The biggest stage races in the sport of cycling are the Grand Tours. Consisting of three weeks of racing, the Tour de France, the Giro d’Italia and the Vuelta a Espana are each more than twice as long as the next longest stage race at the top level of the sport. To win one of these races is the pinnacle of any cyclist’s career.
Only five riders have ever won all three of these races. They are Jacques Anquetil, Eddy Merckx, Felice Gimondi, Bernard Hinault and Alberto Contador. No rider has ever won all three in the same year. In fact, it is relatively rare to even complete all three in the same year.
Riders who are capable of winning multiple Grand Tours are clearly among the pantheon of cycling greats and some of the best cyclists the sport has ever seen. But within each Grand Tour lies the opportunity for riders to win a stage.
For most riders, winning a Grand Tour is an impossiblity, but similarly, for most riders, winning a stage of a Grand Tour is a very real dream and something most professional cyclists are capable of and aim towards. Winning a stage of one of these races can make an entire career.
As such, there are plenty of riders who fall into the category of riders who have won stages of all three Grand Tours in their career. In fact, there are 82 of them. Joaquim Rodriguez was the latest to join the club after he won Stage 17 of this year’s Giro.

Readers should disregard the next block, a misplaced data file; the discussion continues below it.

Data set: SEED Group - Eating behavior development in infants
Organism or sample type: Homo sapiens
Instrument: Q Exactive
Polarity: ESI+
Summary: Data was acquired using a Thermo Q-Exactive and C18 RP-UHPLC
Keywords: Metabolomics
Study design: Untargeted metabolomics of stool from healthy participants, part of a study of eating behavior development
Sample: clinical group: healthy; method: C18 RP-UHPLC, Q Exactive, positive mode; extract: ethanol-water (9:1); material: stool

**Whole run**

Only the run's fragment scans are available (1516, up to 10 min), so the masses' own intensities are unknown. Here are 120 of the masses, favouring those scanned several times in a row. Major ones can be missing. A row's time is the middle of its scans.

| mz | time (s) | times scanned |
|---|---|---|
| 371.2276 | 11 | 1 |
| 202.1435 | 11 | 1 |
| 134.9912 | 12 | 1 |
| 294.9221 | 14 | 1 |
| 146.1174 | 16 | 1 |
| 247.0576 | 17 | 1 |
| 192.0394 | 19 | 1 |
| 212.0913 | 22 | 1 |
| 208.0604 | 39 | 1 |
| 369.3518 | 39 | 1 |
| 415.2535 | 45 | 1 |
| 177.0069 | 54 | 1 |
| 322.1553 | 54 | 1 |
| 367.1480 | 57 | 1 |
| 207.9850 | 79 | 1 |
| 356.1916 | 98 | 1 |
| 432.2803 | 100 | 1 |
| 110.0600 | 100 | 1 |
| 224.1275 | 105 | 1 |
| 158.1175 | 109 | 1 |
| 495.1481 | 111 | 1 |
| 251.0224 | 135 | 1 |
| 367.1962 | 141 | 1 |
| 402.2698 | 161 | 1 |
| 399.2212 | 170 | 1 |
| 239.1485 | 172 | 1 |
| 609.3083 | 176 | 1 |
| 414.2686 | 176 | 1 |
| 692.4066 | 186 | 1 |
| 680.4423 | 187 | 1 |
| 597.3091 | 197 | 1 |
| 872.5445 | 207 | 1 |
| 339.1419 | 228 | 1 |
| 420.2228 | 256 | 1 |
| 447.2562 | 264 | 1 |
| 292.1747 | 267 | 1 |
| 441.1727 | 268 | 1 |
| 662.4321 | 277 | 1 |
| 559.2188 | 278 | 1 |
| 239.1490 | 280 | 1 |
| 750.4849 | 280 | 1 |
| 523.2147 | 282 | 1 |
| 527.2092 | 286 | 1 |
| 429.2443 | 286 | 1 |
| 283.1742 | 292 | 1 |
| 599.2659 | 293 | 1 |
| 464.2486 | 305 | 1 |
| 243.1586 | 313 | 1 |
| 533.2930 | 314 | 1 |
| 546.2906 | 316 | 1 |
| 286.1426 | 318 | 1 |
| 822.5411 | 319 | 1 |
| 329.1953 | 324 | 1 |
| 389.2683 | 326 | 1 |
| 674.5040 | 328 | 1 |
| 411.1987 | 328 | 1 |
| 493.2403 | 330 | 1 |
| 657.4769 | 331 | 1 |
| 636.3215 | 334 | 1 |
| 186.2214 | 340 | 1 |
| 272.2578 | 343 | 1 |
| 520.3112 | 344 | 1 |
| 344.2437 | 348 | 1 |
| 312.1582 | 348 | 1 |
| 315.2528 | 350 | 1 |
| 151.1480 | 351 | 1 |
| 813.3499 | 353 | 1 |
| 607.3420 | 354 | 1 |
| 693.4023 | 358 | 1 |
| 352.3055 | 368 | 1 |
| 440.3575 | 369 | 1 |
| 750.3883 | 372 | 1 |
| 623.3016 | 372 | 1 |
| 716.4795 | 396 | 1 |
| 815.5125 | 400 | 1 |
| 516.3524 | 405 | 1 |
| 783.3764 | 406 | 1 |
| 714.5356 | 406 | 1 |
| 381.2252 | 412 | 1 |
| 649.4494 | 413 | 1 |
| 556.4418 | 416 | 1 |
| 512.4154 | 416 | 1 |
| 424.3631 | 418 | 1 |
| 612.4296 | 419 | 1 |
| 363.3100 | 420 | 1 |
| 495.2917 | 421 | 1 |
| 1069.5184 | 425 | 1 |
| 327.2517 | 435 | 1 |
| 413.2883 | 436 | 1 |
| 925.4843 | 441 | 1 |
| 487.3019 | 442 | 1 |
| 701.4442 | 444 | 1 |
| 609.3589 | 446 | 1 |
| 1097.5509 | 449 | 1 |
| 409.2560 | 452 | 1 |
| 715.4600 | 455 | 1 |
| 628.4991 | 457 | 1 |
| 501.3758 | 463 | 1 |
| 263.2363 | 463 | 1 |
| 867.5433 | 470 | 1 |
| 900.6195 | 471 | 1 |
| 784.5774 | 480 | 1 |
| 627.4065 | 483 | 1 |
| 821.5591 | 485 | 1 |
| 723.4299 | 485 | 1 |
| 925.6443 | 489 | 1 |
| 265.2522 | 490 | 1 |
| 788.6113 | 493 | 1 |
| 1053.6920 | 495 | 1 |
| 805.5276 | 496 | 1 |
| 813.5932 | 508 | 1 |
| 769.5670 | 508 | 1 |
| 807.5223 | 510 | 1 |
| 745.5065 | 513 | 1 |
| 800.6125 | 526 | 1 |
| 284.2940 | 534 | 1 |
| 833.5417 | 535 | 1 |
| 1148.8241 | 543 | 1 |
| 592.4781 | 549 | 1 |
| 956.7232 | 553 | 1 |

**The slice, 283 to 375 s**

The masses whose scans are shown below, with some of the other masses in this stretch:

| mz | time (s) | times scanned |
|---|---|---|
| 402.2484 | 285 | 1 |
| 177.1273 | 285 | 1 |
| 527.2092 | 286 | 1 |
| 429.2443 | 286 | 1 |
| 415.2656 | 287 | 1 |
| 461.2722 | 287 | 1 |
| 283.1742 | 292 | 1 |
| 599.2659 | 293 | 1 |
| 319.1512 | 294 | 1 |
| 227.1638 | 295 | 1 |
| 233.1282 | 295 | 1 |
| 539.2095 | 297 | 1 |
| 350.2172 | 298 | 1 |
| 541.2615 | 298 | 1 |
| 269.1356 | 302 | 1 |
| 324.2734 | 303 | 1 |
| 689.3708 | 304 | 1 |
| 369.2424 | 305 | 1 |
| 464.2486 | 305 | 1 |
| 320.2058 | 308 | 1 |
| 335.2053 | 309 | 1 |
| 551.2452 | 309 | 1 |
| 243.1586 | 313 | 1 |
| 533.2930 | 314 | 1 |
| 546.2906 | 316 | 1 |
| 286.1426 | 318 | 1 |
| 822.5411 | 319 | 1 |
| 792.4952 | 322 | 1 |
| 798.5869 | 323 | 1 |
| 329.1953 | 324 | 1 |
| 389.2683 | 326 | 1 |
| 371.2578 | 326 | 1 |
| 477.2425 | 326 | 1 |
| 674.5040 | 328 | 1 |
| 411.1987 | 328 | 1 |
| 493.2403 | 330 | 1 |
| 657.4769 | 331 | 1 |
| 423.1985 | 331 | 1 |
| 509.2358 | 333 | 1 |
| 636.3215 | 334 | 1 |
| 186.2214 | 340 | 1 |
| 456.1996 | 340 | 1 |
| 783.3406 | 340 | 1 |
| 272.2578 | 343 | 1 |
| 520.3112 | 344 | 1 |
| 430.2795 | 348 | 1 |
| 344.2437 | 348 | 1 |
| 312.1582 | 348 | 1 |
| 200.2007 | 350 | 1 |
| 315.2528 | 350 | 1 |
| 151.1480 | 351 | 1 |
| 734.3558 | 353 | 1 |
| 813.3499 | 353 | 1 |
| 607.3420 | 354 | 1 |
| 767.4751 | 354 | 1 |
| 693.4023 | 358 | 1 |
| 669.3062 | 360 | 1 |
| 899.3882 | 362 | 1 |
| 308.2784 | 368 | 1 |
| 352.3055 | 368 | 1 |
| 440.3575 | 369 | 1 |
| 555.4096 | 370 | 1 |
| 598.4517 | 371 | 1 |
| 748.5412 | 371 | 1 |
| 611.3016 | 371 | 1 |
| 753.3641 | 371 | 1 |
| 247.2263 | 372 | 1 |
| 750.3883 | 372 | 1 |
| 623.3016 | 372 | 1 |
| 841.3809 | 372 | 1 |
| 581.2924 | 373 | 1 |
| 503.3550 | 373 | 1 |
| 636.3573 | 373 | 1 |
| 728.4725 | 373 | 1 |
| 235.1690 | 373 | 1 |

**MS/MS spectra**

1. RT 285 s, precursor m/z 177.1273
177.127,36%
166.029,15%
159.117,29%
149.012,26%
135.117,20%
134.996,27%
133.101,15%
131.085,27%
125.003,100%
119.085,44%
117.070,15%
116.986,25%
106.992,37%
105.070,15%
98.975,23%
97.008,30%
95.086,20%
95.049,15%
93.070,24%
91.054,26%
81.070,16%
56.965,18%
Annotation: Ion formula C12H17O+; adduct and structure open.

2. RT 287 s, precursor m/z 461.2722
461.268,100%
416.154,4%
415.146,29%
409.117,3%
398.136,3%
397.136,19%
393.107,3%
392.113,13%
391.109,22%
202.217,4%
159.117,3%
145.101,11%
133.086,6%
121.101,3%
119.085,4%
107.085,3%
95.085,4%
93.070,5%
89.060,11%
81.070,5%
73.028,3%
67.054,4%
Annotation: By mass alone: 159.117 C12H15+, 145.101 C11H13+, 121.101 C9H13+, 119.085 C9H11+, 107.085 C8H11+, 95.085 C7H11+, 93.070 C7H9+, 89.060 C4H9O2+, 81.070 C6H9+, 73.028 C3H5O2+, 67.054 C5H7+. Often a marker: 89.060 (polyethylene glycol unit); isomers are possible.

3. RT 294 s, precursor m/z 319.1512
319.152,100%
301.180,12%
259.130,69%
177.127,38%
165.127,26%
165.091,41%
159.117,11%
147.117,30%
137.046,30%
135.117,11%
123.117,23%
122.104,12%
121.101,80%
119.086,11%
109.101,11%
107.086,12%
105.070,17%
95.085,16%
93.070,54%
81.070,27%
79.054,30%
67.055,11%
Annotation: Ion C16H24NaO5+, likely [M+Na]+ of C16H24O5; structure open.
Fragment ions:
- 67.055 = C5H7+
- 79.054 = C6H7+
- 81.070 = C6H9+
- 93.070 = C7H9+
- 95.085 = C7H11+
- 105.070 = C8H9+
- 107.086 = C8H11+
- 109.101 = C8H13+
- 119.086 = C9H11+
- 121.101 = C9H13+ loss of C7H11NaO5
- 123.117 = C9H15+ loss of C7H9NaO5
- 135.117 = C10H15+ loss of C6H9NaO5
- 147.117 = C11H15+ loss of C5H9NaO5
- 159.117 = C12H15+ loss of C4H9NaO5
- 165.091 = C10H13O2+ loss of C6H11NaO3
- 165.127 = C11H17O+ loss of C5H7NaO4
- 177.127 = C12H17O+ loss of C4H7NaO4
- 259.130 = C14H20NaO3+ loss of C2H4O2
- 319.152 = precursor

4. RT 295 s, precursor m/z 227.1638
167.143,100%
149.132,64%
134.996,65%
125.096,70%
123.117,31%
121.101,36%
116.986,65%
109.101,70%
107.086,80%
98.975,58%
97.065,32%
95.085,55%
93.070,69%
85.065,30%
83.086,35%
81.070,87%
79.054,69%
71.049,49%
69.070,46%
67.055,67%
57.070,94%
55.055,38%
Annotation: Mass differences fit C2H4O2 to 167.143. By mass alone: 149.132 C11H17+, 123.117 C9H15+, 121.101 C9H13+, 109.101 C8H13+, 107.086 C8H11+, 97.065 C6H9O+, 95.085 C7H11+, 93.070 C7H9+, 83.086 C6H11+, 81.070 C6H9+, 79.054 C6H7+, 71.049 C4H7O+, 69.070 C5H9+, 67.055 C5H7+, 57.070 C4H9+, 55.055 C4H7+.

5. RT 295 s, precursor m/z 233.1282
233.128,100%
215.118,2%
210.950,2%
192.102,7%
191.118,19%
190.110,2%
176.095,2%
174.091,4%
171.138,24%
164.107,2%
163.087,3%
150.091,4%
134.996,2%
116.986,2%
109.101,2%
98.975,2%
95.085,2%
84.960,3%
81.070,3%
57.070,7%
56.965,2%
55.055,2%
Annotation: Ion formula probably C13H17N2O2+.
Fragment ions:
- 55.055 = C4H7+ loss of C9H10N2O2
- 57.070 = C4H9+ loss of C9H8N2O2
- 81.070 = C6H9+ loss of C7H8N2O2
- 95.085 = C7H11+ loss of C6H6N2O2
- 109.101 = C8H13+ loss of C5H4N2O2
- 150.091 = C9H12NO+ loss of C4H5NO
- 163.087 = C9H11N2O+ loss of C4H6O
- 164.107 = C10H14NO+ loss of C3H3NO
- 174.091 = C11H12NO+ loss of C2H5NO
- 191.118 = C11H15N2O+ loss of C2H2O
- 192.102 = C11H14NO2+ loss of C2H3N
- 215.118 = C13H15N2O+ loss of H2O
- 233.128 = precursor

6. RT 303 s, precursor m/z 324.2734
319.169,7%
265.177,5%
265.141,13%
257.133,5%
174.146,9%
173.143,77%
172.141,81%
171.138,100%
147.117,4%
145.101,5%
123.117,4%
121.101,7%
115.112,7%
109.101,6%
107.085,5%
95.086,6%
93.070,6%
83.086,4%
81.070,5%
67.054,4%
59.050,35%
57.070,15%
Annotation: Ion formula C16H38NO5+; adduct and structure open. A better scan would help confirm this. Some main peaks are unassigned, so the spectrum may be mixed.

So who was the first the manage this achievement?
The first year that this feat became possible was in 1935 when the Vuelta joined both the Giro and the Tour on the cycling calendar. Although the Tour de France was much more of an international affair, in early years both the Giro and the Vuelta very much remained races for Italian and Spanish riders respectively. Thus, in the 1930s and 1940s it was rare for riders to even ride two different Grand Tours in their careers, not to mention three. Of course, the interruption of war along with the problems of travel in the aftermath of war did not help matters throughout this period.
It wasn’t until the mid 1950’s that the hat-trick was finally achieved and there followed a flurry of completed Grand Tour stage winning hat-tricks in the proceeding years.
The honour of being the first rider to win a stage in each of cycling’s Grand Tours goes to the Italian, Fiorenzo Magni. He had already won stages in three separate editions of the Giro d’Italia (winning two overall) and won stages in five separate editions of the Tour. He probably would have won the Tour in 1950 had he not been forced to abandon due to Gino Bartali’s gripe with the French crowd.
But Magni was still missing a stage win in the Vuelta, a race he had not even entered before 1955. But in a 29km time trial around Barcelona that year, Magni beat Mario Baroni by a single second to seal the hat-trick and be the first of the 82 riders to do so. Magni went on to win another stage of the Vuelta that year and followed that up with his third and final victory in the Giro d’Italia.